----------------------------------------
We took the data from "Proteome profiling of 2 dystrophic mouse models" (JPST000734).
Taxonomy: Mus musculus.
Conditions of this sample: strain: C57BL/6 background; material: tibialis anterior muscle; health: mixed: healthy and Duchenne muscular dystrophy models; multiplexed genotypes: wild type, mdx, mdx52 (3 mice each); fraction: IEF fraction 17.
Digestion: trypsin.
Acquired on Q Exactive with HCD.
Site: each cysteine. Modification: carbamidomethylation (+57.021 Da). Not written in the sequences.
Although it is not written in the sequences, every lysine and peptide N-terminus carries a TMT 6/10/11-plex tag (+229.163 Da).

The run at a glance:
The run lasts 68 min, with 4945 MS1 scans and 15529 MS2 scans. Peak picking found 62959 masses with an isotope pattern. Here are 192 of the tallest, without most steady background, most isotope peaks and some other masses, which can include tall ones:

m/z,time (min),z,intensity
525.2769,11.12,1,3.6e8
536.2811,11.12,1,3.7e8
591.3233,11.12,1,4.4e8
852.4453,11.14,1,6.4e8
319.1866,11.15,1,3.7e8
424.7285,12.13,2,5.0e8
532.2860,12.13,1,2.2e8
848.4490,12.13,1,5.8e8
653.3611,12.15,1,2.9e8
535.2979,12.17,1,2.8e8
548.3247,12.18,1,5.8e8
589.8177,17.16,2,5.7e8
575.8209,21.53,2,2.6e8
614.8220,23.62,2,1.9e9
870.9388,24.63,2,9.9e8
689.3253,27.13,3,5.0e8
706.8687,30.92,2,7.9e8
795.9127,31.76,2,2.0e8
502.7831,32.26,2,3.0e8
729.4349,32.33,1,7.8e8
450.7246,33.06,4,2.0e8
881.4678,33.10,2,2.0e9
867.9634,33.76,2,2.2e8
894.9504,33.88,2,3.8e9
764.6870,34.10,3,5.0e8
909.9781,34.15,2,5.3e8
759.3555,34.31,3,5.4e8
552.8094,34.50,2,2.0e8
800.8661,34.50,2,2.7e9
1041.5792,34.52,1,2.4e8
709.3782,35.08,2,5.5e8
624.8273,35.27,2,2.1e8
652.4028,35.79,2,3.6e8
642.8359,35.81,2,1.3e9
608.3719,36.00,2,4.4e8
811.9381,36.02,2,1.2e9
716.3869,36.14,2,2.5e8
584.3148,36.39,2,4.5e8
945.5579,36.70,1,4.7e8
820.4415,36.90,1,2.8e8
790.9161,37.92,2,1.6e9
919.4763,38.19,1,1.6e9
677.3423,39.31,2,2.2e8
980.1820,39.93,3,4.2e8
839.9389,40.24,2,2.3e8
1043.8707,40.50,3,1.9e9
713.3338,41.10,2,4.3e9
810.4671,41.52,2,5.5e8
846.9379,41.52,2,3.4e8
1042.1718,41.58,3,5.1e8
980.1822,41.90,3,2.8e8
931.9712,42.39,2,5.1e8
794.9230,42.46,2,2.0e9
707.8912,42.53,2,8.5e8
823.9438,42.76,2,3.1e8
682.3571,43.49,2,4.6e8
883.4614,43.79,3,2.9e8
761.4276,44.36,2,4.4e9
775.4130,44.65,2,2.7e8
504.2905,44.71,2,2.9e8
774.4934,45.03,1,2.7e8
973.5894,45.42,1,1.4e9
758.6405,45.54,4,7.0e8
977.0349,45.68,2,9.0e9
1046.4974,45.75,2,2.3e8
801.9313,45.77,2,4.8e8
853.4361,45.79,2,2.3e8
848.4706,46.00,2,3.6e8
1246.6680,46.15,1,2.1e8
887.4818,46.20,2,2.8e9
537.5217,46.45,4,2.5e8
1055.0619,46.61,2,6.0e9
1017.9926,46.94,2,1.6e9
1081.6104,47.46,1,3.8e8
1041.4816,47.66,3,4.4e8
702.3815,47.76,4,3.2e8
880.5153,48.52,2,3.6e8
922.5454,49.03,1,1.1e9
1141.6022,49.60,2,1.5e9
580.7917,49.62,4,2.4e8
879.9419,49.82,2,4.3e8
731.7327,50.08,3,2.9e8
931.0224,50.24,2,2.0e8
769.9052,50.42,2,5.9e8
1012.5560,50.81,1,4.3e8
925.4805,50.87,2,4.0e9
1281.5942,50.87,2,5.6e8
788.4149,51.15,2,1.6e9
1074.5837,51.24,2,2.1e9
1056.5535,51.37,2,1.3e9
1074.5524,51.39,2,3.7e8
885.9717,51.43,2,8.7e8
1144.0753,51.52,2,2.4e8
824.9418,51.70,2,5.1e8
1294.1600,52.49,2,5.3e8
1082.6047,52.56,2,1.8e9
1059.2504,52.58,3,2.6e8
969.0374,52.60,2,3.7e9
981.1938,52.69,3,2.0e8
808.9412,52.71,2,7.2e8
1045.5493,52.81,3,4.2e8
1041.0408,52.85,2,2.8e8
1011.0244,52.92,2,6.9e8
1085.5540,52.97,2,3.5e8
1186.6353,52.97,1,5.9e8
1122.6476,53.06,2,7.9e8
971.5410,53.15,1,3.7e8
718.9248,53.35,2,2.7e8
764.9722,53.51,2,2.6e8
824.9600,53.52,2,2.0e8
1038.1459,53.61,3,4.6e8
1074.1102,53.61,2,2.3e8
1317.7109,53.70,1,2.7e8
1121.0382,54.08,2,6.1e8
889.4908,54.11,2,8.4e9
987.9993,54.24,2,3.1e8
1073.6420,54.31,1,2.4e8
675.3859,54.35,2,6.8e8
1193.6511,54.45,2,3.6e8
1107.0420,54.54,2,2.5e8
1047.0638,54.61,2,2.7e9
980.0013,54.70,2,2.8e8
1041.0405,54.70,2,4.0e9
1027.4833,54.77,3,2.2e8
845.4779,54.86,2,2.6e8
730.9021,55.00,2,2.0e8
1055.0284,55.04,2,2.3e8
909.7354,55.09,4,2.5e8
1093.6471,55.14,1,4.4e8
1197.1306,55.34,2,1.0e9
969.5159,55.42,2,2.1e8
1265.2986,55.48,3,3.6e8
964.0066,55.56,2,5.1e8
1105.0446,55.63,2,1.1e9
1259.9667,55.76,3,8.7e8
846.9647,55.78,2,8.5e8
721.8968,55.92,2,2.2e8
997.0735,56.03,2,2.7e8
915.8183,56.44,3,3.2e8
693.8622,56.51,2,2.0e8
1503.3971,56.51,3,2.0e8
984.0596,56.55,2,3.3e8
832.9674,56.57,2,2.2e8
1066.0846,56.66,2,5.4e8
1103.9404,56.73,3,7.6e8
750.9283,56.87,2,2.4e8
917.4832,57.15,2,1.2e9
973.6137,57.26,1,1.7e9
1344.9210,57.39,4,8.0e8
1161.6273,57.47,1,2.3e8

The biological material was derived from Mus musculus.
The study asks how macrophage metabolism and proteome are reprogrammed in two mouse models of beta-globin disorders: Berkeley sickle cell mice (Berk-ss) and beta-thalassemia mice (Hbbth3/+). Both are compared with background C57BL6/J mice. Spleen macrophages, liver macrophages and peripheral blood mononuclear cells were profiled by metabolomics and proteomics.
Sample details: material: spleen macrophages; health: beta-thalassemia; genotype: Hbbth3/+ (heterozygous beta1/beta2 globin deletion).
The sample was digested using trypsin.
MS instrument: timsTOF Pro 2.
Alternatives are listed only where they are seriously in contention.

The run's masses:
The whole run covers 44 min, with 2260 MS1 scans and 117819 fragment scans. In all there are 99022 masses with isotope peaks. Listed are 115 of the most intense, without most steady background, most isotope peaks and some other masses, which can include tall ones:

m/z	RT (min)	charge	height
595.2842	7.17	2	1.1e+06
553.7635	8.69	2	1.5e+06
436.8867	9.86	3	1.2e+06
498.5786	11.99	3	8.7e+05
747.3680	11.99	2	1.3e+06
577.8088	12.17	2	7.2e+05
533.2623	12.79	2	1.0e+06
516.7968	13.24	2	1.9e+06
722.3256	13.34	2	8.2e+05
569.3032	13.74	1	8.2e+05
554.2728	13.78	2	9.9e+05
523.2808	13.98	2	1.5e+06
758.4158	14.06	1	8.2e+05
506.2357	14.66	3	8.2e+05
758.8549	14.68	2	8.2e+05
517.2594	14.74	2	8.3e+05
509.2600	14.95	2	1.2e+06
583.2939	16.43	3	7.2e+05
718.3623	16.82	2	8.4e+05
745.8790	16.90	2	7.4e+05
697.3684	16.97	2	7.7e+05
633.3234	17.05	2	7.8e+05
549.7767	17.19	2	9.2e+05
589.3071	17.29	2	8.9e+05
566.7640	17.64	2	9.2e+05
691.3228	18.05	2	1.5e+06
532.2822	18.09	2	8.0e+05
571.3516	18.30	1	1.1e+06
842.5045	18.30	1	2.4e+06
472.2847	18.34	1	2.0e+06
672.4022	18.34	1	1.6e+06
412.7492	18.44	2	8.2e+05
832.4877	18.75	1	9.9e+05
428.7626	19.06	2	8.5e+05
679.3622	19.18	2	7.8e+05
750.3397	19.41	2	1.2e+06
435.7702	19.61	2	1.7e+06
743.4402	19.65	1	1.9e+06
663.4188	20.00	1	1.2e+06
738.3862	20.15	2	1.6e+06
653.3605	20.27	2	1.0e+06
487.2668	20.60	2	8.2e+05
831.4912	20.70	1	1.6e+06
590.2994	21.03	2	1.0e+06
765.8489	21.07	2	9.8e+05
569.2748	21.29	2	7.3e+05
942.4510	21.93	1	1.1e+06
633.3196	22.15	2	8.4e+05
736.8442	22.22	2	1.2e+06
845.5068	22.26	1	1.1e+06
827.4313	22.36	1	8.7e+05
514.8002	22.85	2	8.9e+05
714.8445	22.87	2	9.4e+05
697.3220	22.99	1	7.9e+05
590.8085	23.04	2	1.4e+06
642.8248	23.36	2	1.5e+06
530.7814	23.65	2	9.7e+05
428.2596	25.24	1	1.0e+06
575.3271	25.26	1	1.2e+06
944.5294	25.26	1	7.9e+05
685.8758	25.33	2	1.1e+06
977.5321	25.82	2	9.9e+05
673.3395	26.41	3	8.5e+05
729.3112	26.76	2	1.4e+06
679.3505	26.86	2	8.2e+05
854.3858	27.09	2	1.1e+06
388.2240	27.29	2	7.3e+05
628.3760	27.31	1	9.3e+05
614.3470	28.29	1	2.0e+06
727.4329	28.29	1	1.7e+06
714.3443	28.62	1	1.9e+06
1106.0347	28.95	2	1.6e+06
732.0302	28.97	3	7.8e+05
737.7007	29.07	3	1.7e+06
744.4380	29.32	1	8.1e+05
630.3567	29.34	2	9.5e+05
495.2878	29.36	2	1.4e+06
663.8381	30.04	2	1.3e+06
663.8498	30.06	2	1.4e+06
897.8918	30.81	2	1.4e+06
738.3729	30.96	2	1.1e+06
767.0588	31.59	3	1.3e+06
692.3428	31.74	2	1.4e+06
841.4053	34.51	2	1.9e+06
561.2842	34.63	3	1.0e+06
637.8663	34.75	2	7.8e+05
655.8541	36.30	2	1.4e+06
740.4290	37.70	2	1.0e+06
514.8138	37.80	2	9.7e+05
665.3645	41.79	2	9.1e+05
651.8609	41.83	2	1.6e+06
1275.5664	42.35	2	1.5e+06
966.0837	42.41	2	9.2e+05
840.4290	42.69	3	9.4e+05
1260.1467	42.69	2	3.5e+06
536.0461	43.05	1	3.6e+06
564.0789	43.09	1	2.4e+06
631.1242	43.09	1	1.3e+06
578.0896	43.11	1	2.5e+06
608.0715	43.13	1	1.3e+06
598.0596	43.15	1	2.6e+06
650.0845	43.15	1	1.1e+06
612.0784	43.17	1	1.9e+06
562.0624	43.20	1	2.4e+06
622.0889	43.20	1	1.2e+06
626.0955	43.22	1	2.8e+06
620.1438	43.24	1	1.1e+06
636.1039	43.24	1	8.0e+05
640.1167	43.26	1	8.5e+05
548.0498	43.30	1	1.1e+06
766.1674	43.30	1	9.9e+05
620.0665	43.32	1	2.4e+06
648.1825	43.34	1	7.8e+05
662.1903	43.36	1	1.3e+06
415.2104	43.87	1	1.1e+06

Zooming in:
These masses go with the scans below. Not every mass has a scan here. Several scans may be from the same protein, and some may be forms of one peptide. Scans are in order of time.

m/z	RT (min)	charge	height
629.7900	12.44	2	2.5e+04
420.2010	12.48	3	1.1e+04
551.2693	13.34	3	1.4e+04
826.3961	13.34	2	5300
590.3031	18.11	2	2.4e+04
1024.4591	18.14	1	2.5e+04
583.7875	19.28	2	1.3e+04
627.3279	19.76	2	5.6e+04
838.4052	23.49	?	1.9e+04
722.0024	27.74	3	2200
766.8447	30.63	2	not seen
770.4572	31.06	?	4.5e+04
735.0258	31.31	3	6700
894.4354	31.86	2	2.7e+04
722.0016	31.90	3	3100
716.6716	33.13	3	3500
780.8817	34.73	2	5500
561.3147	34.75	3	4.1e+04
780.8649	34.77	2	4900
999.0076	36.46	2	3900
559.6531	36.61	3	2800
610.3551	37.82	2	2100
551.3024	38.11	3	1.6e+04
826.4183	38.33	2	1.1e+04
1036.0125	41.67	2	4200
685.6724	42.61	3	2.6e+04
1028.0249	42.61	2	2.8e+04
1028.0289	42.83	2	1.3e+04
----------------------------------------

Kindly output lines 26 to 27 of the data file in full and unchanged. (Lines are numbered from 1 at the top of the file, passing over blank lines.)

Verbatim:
689.3253,27.13,3,5.0e8
706.8687,30.92,2,7.9e8